Tall and tan and young and lovely …

In an email Saturday I wrote, “So far only three men have tried to pick me up by shouting, ‘Hey, Fatty, come here,’ but then I haven’t been out much.”

In Jamaica, my size is some kind of wacky lure.  Not to all men, but to many.  There’s a sexual mystique about fat black women that I have yet to decipher.  And, unlike the majority of men at home, Jamaican men have not even the slightest hesitation about telling you exactly what they are thinking about your body when they see you.

I don’t love this.

I’ve gotten used to having men call me “Fatty,” to having men immediately say something about how long they’ve been wanting to meet a woman of my size, how happy they would be ‘accommodate’ me, how much they hope they will be the lucky one chosen when I decide to bestow my riches on some fortunate soul. 

I’ve gotten used to it, but I still don’t love it.  One obvious reason for my lack of enthusiasm is that all this attention reduces me to a body, not a woman, not me, just some fat female body that reflects back to them all their fantasies about fat female bodies.  I’m so not interested.  I get that attraction is first physical.  But there has to be more.  Someone has to express some interest in knowing me, in knowing even the smallest thing about me.  And the slavering after my ‘big bumper’ (yes, that means what you think it means) isn’t in any way about Stacie.

Ok, some of it has to do with my body as my body differs from other fat bodies.  I know this because I see plenty of other large women around and they aren’t all having to deal with the nonsense that comes my way.  But that still isn’t about me.  It’s about preference for hourglass over apple, nothing more.

Another reason I don’t love all this attention is that I just don’t like all the attention.  I don’t come here to be pursued by men (or boys … especially not by the boys!).  I want to be able to walk down the street or ride my bike without having men perk up like hungry dogs who’ve caught the scent of raw meat.  There is nothing fun in that for me.  Walking home the other night, I was accosted by one particularly aggressive man who felt that the simple fact of his attraction to me meant he should be able to a) join my walk against my wishes, b) stop my walk and detour me to his house, c) put his hands on me, and d) not stop any of these things when I told him to.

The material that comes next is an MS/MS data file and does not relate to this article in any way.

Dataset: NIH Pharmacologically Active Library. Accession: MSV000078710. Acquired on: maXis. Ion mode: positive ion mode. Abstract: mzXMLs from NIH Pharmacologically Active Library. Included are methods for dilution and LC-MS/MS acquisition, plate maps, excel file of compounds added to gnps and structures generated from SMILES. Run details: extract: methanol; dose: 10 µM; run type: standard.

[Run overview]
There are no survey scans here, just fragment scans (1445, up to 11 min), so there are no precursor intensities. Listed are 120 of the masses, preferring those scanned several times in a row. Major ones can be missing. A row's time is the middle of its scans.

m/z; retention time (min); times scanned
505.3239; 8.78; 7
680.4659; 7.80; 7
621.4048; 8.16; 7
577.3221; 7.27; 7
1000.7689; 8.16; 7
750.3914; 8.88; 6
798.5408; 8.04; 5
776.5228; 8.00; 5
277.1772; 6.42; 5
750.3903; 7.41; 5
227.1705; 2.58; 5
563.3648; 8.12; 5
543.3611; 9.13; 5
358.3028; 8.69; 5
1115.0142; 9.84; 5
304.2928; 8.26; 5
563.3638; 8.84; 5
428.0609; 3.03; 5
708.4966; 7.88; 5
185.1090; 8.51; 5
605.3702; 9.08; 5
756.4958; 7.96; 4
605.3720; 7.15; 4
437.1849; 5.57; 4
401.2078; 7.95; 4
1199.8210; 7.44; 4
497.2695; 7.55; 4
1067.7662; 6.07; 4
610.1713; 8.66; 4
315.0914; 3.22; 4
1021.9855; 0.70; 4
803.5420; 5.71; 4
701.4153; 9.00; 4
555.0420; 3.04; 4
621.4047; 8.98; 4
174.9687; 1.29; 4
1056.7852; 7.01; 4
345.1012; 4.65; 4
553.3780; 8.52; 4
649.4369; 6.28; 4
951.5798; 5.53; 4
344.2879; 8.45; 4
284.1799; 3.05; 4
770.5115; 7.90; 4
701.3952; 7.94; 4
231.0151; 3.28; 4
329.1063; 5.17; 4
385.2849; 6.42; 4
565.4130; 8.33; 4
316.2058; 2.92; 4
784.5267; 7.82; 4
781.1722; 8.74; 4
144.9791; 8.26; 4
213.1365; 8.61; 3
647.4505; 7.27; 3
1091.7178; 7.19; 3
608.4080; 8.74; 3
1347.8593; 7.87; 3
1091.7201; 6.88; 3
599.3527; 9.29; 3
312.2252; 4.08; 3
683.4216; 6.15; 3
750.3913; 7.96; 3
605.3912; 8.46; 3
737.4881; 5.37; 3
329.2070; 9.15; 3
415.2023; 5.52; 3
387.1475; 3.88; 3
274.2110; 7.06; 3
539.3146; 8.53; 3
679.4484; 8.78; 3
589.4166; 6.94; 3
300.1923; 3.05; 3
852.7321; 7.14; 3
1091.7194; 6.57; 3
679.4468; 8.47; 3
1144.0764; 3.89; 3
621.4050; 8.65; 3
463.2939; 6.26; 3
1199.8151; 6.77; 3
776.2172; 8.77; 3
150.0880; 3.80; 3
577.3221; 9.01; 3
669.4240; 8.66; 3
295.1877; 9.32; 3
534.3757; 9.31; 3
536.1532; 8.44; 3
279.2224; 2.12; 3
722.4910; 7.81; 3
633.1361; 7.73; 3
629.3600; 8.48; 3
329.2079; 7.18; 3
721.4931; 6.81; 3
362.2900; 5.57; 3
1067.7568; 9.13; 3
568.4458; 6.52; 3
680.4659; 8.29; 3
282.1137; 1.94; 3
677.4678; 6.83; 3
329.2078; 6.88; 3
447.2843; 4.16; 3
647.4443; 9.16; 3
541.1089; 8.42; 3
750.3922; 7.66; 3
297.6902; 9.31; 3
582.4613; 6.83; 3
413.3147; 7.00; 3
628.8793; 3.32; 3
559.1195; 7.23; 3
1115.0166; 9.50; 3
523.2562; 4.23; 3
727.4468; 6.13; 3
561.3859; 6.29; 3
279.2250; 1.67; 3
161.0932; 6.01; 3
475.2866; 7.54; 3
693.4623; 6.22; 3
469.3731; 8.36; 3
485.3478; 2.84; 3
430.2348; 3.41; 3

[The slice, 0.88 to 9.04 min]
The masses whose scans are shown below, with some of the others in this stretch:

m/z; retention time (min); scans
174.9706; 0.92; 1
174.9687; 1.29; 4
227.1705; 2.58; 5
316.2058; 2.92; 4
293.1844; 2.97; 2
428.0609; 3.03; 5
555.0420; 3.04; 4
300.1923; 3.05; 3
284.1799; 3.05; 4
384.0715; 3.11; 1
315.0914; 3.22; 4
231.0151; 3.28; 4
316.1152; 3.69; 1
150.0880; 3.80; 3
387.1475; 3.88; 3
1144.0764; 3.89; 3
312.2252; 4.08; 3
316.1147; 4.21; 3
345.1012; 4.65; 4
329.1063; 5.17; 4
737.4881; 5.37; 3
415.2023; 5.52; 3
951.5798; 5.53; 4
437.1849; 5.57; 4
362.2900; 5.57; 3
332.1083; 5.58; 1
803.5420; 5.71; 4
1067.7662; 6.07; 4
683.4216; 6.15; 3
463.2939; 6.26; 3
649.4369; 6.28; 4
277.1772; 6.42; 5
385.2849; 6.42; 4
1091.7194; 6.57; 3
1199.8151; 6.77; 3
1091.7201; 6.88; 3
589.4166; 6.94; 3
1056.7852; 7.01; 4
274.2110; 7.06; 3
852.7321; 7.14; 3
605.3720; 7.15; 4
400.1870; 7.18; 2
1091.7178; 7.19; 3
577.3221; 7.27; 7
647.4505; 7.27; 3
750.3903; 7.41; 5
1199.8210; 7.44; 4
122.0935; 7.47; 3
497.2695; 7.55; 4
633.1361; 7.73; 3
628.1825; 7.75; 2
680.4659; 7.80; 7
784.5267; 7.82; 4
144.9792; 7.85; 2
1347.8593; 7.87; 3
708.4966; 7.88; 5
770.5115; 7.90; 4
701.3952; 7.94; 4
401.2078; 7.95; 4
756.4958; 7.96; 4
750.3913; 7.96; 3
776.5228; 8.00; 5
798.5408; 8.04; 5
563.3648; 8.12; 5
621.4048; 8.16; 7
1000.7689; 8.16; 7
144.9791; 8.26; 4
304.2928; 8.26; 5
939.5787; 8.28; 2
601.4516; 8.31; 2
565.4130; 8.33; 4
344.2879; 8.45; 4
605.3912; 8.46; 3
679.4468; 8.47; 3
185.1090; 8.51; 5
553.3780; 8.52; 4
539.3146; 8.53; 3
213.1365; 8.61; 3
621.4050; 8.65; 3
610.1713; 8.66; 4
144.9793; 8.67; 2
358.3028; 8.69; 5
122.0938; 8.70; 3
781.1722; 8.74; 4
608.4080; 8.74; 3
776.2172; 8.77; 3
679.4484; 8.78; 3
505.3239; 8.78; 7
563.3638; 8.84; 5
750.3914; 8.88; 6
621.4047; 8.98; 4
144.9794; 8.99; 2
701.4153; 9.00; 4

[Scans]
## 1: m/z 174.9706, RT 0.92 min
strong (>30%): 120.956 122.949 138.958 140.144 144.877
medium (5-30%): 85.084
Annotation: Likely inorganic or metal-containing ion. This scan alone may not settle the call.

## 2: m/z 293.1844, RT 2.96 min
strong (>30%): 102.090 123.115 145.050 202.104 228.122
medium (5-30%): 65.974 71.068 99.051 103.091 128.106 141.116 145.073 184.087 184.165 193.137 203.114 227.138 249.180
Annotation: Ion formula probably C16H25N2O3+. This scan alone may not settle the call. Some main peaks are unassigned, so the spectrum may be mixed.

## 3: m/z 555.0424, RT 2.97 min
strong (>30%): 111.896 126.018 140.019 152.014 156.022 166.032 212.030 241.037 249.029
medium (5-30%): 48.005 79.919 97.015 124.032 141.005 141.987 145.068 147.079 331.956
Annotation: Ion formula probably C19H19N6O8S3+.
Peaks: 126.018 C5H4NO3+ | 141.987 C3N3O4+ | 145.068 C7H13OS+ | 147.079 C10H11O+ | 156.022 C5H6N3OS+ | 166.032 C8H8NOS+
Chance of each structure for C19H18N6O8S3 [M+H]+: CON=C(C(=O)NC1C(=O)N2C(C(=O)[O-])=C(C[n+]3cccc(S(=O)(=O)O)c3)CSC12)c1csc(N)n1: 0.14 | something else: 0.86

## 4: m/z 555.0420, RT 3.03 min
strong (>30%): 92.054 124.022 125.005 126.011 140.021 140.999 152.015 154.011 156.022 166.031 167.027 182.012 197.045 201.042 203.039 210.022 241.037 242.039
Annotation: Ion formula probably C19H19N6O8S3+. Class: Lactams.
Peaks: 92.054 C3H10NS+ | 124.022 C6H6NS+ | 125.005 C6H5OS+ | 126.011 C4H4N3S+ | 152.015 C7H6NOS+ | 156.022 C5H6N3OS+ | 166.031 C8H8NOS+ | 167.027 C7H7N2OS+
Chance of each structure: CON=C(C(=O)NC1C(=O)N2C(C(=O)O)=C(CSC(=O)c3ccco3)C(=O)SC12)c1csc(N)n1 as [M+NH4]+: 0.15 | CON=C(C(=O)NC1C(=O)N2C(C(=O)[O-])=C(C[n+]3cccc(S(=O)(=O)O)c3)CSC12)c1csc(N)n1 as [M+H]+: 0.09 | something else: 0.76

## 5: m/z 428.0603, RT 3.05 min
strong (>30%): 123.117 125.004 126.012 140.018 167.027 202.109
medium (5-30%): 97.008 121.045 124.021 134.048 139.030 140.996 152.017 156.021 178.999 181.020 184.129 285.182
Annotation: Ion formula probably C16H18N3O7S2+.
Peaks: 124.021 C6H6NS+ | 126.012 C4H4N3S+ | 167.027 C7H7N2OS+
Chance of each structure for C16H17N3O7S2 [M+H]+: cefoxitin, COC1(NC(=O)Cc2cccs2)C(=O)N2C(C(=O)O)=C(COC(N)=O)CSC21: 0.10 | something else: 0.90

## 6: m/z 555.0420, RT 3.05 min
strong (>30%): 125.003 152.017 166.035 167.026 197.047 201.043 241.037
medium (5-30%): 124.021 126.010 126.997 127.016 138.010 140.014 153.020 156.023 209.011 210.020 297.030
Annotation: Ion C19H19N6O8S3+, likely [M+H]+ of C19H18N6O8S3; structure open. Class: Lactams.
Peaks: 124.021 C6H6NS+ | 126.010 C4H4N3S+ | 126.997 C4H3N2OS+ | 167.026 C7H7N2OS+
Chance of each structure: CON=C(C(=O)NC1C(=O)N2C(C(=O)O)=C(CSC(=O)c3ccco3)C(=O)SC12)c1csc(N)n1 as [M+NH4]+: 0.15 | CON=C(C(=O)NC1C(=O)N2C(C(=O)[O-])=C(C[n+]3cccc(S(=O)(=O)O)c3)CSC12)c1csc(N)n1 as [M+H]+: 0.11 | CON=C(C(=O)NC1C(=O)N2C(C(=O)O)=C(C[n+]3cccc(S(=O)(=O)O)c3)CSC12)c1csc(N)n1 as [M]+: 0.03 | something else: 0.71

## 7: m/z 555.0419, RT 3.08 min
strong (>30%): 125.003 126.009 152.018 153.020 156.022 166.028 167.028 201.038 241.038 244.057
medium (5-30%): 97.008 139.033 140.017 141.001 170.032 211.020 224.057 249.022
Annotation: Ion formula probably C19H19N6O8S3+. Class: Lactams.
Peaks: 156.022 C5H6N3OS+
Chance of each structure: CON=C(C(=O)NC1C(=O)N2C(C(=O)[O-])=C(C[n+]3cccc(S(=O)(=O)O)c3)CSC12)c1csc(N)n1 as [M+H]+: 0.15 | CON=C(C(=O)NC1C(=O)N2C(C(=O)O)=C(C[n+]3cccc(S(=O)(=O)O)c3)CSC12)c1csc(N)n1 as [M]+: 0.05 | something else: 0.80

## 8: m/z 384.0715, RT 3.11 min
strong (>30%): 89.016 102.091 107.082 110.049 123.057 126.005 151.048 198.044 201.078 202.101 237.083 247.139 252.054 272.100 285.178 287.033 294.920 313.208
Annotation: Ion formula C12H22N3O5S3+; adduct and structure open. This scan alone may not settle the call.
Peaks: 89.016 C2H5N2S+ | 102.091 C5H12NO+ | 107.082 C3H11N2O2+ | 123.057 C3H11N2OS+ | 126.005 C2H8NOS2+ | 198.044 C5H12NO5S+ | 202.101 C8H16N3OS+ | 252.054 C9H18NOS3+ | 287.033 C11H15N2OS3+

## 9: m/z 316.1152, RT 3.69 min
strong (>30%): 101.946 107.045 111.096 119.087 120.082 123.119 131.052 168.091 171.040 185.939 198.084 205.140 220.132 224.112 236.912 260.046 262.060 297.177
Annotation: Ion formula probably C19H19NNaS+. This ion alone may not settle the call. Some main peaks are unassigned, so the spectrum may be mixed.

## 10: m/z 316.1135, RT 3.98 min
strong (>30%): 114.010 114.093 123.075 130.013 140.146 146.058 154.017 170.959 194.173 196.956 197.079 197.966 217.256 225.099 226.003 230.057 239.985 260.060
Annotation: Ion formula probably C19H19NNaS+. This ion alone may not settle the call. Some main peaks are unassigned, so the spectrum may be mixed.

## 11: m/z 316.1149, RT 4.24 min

That was pretty scary.  If it had come to a physical fight, I probably could have held my own.  I’m not a fighter, but I’m not a weakling, either, and I would have punched and kicked as hard as the next person if I’d had to.  Happily, I didn’t have to.  His better angels took over and he backed off.  I was pretty shaken up, however.  Nothing like that has ever happened to me here.  (Things like that haven’t happened to me much at all, thankfully.)  I hope it doesn’t happen again.  I have to pass that man’s house every time I want to get into town.

This isn’t my real life.  This isn’t who I am day to day: some woman so unutterably desirable that men are flinging themselves at her everywhere she goes.  That might be someone’s life, but it is most assuredly not mine.  And it isn’t a life I want, either.